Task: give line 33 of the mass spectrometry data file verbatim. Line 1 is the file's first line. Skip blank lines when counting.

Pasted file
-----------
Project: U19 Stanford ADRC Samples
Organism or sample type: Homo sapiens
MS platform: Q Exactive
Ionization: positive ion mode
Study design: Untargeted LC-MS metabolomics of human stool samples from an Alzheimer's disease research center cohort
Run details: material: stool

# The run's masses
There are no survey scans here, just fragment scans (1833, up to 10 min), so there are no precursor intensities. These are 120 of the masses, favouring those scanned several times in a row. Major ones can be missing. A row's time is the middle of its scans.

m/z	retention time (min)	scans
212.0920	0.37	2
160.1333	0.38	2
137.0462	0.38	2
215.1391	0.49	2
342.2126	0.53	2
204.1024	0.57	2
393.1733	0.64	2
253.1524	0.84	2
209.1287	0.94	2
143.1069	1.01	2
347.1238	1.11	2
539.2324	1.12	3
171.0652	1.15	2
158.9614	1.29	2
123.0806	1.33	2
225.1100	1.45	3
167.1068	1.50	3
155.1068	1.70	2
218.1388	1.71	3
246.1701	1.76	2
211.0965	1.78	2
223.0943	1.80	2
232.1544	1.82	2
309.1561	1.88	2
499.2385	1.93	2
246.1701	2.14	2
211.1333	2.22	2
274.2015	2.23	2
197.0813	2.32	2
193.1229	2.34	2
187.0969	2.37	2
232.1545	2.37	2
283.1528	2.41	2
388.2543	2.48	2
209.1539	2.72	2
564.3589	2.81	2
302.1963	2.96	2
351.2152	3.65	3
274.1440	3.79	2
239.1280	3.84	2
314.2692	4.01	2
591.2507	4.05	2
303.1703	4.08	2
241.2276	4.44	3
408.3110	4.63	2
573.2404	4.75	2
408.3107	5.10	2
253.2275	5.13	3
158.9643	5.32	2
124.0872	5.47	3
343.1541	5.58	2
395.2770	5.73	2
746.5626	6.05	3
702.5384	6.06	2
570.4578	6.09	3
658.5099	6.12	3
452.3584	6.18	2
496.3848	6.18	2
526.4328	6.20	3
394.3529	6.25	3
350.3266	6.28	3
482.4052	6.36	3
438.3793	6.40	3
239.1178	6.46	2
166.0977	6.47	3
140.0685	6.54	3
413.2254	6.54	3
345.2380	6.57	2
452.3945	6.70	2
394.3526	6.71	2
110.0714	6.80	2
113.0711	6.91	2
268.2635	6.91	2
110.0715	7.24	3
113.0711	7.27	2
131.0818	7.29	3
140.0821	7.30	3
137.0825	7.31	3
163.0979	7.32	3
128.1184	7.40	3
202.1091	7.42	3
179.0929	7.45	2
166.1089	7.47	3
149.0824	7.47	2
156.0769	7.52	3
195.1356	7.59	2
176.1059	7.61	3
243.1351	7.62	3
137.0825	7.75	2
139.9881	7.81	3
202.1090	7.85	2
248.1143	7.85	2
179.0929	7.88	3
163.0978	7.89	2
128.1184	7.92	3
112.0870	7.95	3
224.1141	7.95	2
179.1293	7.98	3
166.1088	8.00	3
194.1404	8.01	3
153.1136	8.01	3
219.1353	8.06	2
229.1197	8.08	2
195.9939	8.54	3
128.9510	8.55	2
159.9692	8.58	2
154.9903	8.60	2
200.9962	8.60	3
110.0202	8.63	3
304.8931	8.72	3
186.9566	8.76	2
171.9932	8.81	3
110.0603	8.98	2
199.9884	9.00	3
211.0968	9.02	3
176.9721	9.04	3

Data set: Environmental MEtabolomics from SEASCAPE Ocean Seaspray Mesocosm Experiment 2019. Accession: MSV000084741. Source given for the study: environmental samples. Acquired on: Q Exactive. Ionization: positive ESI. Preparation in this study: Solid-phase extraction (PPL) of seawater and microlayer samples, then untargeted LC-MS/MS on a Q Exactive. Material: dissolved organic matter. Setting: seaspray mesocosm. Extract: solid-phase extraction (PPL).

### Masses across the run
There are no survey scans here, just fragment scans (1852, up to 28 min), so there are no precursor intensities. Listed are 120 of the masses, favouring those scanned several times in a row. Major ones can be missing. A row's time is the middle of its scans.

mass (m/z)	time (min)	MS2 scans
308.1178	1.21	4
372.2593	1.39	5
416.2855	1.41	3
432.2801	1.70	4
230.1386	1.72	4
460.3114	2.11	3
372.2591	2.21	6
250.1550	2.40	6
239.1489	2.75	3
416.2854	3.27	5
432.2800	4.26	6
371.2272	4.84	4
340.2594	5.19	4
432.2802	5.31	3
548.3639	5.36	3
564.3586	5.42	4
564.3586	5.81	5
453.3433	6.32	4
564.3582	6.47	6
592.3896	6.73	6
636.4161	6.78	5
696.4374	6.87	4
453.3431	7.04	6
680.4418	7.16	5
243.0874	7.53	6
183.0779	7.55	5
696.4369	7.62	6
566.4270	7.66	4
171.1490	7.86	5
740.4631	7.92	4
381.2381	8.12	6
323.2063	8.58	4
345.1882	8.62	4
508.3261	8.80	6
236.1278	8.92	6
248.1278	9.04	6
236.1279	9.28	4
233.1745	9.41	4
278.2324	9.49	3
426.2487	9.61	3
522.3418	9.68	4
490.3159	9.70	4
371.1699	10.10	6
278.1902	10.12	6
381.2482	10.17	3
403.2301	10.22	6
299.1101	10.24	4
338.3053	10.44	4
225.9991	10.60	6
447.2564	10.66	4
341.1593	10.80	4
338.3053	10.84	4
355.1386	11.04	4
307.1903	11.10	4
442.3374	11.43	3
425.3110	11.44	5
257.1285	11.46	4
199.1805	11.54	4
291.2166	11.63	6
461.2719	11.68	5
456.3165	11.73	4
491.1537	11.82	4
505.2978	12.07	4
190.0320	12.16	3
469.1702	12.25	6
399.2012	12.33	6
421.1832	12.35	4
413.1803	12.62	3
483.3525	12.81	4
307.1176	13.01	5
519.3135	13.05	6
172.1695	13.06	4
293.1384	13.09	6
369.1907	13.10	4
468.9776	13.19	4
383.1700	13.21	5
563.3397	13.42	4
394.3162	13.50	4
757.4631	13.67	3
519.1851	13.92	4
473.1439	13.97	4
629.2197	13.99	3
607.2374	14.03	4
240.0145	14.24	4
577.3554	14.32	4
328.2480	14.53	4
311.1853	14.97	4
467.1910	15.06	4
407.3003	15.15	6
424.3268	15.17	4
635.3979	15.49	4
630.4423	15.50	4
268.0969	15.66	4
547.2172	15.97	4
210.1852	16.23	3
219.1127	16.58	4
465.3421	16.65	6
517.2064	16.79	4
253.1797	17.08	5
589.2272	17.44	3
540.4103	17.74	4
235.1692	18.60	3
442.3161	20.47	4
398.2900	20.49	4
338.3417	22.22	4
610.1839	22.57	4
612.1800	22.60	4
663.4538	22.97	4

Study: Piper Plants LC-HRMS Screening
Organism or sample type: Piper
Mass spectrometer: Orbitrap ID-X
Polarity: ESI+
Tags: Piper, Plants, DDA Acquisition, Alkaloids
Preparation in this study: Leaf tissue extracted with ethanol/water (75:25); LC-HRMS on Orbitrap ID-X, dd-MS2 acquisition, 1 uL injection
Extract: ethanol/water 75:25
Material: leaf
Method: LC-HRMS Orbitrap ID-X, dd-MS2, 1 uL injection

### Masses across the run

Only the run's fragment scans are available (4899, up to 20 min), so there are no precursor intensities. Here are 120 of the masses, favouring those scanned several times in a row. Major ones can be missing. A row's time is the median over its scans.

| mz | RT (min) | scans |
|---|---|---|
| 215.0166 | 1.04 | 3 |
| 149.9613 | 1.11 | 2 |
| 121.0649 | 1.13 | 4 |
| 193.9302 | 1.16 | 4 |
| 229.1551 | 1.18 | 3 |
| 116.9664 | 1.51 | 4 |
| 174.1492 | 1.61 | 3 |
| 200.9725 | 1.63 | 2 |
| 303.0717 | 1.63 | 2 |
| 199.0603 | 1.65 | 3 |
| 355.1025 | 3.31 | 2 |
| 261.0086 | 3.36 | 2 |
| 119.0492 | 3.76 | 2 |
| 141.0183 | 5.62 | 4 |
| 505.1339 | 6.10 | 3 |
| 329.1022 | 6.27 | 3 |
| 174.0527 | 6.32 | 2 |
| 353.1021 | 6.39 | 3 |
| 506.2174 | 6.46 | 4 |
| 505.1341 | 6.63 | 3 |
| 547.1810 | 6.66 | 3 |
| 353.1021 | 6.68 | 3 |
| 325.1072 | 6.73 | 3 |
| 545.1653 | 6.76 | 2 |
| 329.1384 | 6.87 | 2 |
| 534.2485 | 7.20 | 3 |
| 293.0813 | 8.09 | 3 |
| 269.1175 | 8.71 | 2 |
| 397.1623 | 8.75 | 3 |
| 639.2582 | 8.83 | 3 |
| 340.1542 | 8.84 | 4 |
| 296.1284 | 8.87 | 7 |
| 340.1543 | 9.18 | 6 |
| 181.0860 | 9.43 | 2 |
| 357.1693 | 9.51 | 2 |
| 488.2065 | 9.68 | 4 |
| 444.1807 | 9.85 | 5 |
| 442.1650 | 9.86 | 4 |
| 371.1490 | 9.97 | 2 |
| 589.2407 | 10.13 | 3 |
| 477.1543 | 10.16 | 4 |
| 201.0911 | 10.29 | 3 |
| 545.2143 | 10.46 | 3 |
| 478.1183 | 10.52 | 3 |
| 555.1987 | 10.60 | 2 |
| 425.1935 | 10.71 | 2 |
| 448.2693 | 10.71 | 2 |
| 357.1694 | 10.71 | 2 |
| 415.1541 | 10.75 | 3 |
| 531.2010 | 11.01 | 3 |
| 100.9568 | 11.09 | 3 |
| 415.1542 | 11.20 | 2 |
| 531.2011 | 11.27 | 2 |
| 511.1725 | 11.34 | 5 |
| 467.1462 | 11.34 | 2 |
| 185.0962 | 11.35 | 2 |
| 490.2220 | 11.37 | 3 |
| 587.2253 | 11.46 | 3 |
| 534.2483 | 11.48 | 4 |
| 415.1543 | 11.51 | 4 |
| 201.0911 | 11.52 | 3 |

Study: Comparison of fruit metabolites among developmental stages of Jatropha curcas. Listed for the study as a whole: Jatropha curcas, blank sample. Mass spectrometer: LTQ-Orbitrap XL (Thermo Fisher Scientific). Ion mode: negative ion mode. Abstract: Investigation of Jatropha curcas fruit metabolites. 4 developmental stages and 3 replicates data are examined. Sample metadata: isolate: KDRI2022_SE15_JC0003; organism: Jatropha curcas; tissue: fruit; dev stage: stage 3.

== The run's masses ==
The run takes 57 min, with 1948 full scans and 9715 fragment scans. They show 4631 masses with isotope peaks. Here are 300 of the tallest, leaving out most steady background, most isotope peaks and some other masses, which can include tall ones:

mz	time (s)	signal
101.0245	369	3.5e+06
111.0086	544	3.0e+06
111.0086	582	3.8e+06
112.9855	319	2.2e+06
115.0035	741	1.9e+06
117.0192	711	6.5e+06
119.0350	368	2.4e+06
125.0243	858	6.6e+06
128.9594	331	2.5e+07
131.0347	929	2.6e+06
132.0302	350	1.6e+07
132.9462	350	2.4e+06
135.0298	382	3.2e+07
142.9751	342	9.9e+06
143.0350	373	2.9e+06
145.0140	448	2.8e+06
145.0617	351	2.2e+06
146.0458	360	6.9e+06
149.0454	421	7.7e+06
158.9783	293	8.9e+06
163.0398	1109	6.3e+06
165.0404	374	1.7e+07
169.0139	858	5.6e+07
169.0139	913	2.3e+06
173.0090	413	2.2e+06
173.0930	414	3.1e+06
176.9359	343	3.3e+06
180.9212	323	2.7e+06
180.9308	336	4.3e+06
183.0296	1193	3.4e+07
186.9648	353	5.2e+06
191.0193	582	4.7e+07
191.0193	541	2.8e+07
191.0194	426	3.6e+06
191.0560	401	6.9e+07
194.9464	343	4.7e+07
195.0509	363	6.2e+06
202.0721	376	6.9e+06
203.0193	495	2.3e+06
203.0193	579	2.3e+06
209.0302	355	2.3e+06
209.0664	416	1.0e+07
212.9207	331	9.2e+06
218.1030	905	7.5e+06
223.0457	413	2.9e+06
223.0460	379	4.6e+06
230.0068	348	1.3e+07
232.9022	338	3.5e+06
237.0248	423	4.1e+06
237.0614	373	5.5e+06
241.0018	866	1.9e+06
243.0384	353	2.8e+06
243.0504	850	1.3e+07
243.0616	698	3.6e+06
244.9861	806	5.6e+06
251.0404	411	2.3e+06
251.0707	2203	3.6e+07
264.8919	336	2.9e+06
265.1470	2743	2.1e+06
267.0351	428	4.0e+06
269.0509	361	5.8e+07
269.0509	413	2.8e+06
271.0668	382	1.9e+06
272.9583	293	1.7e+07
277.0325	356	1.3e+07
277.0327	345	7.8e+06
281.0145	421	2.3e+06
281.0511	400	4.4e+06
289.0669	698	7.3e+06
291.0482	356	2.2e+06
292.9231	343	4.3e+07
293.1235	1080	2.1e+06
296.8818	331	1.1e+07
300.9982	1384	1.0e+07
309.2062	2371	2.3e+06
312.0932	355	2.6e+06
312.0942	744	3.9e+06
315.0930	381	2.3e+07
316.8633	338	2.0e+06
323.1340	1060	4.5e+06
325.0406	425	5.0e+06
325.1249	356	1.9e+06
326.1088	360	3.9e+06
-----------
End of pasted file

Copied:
309.1561	1.88	2